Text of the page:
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November 15, 1942 - Image 1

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Publication:
The Michigan Daily, 1942-11-15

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Weathaer
Warmer

VOL. LIII No. 37 ANN ARBOR, MICHIGAN, SUNDAY, NOV. 15, 1942

PRICE FIVE CENTS

Allies
Varsity

dvance
Routs

For

Showdown

In Africa

x :

Cough Notre

Dame,

* * *

* . *

_

.

U.

S.

Warships

British Troops Chase Rommel

AL WISTERT ... All-American bound
Irish Sfe orst

Defeat Since

1916

Great Power and Deception Mark
Rough Offensive Play by Both Teams
By BUD HENDEL
Special to The Daily
SOUTH BEND, Nov, 14.-Michigan and Notre Dame bridged the 33 .year
gap in their football relations today with an explosive display of offensive
fireworks that had a howling mob of 57,000 spectators screaming in the
aisles pf' Notre Dame Stadium as a sensational third period Wolverine scor-
ing splurge gave Michigan a stunning 32-20 victory.
Keyed to a fighting pitch, the Wolverines unleashed a savage third
quarter ground attack that netted them three quick decisive touchdowns
and sent them soaring far ahead of the Ramblers in the Wildest grid contest
staged this season.
Not since 1,916, when Army walloped them by a score of 30 to 10, have
the Irish been administered such an authoritative drubbing. Twice, Michi-

Battle Japs
in Solomons
Both Sides Suffering
Losses in First Big
Naval Engagement in
Area Since Oct. 28
By The Associated Press
WASHINGTON, Nov. 14.- Power-
ful groups of American and Japanese
warships were slugging it out in the
vicinity of the Solomon Islands today
in an aftermath of a heavy American
naval bombardment of enemy posi-
tions on Guadalcanal
Both sides have "suffered losses,"
a Navy communique said, but it ad-
ded that no details would be reported
while the battle continues because of
the value of such information to the
foe.
The communique desgribed the bat-
tle as "a series of naval engagements."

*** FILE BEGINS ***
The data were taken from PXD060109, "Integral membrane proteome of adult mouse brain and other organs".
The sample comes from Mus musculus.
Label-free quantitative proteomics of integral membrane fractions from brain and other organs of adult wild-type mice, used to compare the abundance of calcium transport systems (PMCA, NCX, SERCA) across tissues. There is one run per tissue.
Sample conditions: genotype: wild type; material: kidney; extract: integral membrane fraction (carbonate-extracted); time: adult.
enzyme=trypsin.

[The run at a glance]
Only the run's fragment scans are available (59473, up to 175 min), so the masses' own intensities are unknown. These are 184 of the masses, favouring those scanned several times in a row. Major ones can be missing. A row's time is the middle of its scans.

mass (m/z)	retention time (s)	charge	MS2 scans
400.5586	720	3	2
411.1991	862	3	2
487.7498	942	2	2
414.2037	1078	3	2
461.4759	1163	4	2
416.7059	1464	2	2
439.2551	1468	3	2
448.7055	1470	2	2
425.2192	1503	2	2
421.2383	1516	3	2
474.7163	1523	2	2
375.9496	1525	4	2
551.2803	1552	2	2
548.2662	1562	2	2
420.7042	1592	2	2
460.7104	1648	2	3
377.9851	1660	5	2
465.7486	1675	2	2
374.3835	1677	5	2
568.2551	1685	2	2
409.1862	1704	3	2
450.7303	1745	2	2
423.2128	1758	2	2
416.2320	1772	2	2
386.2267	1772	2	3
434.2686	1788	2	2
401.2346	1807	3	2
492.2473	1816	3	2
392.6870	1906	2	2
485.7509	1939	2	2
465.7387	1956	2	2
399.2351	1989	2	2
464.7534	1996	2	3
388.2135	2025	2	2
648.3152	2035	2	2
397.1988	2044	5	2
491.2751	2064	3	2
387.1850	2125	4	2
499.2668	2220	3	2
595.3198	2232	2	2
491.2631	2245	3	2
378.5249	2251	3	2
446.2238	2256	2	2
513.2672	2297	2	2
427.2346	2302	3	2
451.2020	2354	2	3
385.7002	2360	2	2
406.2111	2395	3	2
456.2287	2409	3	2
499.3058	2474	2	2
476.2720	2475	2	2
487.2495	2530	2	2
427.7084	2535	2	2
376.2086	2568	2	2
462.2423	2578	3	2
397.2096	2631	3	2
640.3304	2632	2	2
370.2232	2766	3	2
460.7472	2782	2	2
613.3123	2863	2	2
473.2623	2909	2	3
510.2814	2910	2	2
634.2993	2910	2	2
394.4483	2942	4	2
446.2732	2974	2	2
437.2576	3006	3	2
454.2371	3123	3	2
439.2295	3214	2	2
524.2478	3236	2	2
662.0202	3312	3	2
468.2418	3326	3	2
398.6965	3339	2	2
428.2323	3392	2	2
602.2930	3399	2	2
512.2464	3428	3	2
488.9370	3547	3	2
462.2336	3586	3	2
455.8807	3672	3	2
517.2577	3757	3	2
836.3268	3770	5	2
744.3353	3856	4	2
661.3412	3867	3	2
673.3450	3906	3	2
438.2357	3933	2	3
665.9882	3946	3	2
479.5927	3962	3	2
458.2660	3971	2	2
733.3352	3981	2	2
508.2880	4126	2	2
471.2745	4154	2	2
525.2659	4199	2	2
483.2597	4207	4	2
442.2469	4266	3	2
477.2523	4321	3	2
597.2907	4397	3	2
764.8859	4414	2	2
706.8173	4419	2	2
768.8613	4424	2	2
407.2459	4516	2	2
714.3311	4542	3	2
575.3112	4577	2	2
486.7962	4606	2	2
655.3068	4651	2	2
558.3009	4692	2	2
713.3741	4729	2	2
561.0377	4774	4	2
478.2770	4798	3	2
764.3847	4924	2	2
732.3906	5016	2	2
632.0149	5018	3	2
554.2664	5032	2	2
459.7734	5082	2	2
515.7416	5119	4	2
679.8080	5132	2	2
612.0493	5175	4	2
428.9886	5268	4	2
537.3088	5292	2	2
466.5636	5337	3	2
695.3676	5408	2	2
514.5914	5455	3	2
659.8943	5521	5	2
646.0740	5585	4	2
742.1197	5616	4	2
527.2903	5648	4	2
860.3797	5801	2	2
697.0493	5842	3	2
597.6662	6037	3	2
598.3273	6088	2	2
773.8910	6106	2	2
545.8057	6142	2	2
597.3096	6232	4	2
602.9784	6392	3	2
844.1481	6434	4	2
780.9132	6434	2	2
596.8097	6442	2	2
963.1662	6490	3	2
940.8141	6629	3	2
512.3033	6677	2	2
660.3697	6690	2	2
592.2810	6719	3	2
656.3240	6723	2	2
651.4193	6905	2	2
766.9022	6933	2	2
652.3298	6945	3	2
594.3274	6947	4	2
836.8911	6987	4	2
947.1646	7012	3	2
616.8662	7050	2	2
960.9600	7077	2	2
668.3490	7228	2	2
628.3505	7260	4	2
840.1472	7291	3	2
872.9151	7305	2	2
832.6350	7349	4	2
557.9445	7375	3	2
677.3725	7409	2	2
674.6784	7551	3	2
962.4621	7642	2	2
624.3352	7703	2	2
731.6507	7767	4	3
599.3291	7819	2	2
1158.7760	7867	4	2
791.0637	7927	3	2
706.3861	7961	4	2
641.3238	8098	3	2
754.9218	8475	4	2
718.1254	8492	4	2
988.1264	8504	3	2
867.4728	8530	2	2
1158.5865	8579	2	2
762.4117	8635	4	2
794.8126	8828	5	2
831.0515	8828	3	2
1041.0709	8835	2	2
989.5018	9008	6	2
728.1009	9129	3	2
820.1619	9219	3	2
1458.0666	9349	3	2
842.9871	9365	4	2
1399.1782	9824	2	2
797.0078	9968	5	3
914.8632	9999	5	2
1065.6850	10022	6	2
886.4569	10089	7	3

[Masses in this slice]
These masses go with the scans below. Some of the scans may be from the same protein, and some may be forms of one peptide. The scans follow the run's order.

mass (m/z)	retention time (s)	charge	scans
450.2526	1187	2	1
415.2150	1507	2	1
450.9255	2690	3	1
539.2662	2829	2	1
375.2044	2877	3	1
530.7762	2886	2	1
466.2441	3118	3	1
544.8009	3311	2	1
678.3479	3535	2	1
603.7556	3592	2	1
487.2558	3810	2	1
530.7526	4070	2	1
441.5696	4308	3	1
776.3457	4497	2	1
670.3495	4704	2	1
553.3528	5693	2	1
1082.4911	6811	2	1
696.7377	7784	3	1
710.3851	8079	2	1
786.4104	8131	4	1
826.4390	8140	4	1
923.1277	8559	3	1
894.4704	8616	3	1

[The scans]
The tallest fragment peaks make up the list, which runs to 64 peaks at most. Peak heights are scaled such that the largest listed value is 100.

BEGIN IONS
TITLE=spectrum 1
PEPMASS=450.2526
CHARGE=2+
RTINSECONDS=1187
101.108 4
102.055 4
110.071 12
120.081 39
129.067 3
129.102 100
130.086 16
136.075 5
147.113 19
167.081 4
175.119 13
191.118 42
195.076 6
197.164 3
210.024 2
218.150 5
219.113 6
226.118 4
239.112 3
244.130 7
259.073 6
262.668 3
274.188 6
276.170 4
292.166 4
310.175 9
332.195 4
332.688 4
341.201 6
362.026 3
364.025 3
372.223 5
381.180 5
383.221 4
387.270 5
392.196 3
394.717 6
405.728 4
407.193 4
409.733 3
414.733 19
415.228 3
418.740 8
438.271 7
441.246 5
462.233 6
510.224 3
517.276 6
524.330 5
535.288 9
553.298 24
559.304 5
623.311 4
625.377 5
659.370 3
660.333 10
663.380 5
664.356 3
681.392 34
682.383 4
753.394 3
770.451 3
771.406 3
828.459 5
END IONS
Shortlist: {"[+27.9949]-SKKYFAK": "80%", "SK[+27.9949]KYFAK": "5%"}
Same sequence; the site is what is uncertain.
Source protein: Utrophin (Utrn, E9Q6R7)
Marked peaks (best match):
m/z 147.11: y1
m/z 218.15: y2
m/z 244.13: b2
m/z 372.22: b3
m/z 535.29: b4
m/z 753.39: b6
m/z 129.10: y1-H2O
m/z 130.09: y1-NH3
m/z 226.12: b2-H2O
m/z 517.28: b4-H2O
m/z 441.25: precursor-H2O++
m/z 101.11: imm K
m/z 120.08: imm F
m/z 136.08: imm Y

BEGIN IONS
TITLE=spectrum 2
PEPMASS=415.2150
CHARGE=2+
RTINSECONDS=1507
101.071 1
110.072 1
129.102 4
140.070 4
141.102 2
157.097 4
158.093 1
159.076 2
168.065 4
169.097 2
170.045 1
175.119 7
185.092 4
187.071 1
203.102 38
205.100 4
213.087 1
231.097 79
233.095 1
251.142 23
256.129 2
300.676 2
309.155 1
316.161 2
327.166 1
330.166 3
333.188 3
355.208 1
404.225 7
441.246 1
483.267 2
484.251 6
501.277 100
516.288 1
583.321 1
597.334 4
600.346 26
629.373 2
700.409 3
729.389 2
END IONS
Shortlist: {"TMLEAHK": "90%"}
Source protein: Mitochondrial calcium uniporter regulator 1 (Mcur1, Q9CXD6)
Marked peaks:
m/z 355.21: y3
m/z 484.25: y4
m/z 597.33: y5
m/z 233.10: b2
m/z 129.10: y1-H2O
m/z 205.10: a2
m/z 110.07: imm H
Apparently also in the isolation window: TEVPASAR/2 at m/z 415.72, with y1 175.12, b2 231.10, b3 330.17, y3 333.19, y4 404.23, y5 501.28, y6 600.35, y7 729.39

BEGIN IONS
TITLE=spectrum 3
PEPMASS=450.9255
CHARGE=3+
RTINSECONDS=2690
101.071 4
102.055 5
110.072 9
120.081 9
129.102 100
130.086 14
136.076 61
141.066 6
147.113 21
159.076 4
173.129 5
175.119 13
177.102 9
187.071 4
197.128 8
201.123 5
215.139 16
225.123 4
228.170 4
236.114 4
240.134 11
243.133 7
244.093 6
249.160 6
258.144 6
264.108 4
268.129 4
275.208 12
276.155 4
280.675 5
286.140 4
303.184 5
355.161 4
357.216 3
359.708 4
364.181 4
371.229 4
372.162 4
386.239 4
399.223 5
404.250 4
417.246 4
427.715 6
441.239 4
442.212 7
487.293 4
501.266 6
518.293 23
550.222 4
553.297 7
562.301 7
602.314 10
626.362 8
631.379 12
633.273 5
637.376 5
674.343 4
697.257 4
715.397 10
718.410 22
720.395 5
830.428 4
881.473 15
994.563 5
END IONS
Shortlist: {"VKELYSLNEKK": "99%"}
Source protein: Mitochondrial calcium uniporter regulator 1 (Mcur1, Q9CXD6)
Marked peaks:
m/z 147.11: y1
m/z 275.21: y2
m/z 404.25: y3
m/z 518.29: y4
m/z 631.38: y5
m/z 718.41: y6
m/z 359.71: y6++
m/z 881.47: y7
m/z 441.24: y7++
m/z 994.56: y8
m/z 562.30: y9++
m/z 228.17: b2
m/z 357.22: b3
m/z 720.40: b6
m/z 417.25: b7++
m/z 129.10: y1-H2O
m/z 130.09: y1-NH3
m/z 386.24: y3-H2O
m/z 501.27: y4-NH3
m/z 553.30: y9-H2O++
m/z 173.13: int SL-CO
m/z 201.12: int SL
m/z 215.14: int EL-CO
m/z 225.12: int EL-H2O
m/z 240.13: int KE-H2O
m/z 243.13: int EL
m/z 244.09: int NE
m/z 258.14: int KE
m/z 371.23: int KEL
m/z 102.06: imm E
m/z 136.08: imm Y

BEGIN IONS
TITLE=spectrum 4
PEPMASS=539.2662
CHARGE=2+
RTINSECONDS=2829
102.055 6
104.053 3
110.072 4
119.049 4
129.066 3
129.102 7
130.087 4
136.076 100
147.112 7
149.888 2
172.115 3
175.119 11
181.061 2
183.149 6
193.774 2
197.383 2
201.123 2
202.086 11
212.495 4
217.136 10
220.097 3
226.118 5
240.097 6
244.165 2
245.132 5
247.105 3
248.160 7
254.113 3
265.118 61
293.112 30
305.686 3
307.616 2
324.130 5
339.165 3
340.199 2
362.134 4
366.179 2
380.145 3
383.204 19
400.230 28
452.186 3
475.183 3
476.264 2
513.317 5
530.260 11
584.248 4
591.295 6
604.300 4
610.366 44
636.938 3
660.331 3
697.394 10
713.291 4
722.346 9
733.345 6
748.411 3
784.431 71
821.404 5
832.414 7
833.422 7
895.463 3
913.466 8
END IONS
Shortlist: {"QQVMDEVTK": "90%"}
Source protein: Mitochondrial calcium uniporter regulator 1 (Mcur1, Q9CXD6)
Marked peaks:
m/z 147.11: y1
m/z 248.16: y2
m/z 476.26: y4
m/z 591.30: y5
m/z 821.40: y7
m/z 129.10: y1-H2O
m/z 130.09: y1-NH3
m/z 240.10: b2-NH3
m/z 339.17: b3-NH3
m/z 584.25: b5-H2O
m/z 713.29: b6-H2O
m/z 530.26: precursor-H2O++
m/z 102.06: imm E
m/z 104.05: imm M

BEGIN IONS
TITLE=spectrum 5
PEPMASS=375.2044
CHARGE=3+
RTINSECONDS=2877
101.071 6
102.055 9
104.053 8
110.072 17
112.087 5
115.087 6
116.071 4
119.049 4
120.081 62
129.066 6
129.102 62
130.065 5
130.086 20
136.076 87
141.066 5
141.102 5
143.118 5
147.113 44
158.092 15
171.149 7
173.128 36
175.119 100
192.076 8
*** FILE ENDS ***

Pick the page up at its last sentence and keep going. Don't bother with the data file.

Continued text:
This was authoritatively interpreted
to mean that the ships of both sides
were widely deployed in the Solomons
area so that the battle consists of a
number'of individual actions between
groups of ships, rather than a single
mass fight.
Aircraft Participates
It seemed probable that aircraft
were participating fully, both as wea-
pons of attack and as the eyes of the
opposing fleets, although the commu-
nique made no mention of them.
First word of the fresh outburst of
sea warfare in and around the battle-
scarred islands-where the airfield on
Guadalcanal is the prize which Japan
seeks and the United States is deter-
mined to hold-came today from
Tokyo.
The Japanese broadcast that they
had lost two destroyers and more
than ten aircraft and had a battleship
damaged. They claimed-wholly
without confirmation from other
sources-that Allied losses had been
six cruisers and one destroyer snk,
19 planes shot down, two cruisers and
three destroyers heavily damaged ani
three transports set afire.
=Silent Movie
Shown Today
Bara Is Featured
in Cinema Series
The now-famous technique of
Theda Bara, the "vamp with a rose,"
which made the loving husband de-
sert his wife and child for the road
of drink and ruin, will again be
brought to life in the tragic film, "A
Fool There Was," produced in 1914.
This picture and three other silent
films will be shown by the Art Cine-
ma League at 7 and 9 p.m. today in
the Lydia Mendelssohn Theater as
the second program in the current
series describing a history of the
American film. Tickets may be pur-
chased for this single performance
or for the entire series.
Other notable stars of the silent
era will be shown in this group of
films which were produced between
the years, 1912 and 1917. The .trials
of a sweet girl who gets into diffi-
culty merely because she wanted one
particular hat is portrayed by Mary
Pickford with Lionel Barrymore in
the picture, "The New York Hat."
Those who are 'not interested in
the tribulations of the heart will find
what they want in the actions of
Wm. S. Hart whose dashing gun play
will be depicted in the picture, "The
Fugitive." The comedy relief of these
films will be provided by Ben Turpin
and Wallace Beery who are featured
in "The Clover Dummy."
Pickens Will Speak

on Schools in War
Mr. William Pickens, of the United
States Treasury Departnent, will give
a University lecture, under the spon-
sorship of the Department of Soci-

gan came from behind before it fin-{
ally overtook the ermbattled Irish,
once in the opening period and again
in their amazingthird quarter touch-
down bonanza.
Offense Predominates
From start to finish, this battle was
one sustained march, with first Notre
Dame and then the Wolverines eat-
ing up large chunks of yardage with
smashing power drives. But once the
second half began the Maize and Blue
superiority established itself. The
Wolverines amassed the total of 19
first downs and 319 yards by rush-
king, while the best the Irish could
do was muster 15 first downs and 170
yards along the ground.
Throughout, the struggle was a
smashing exhibition of power and de-
ception. The two gridiron titans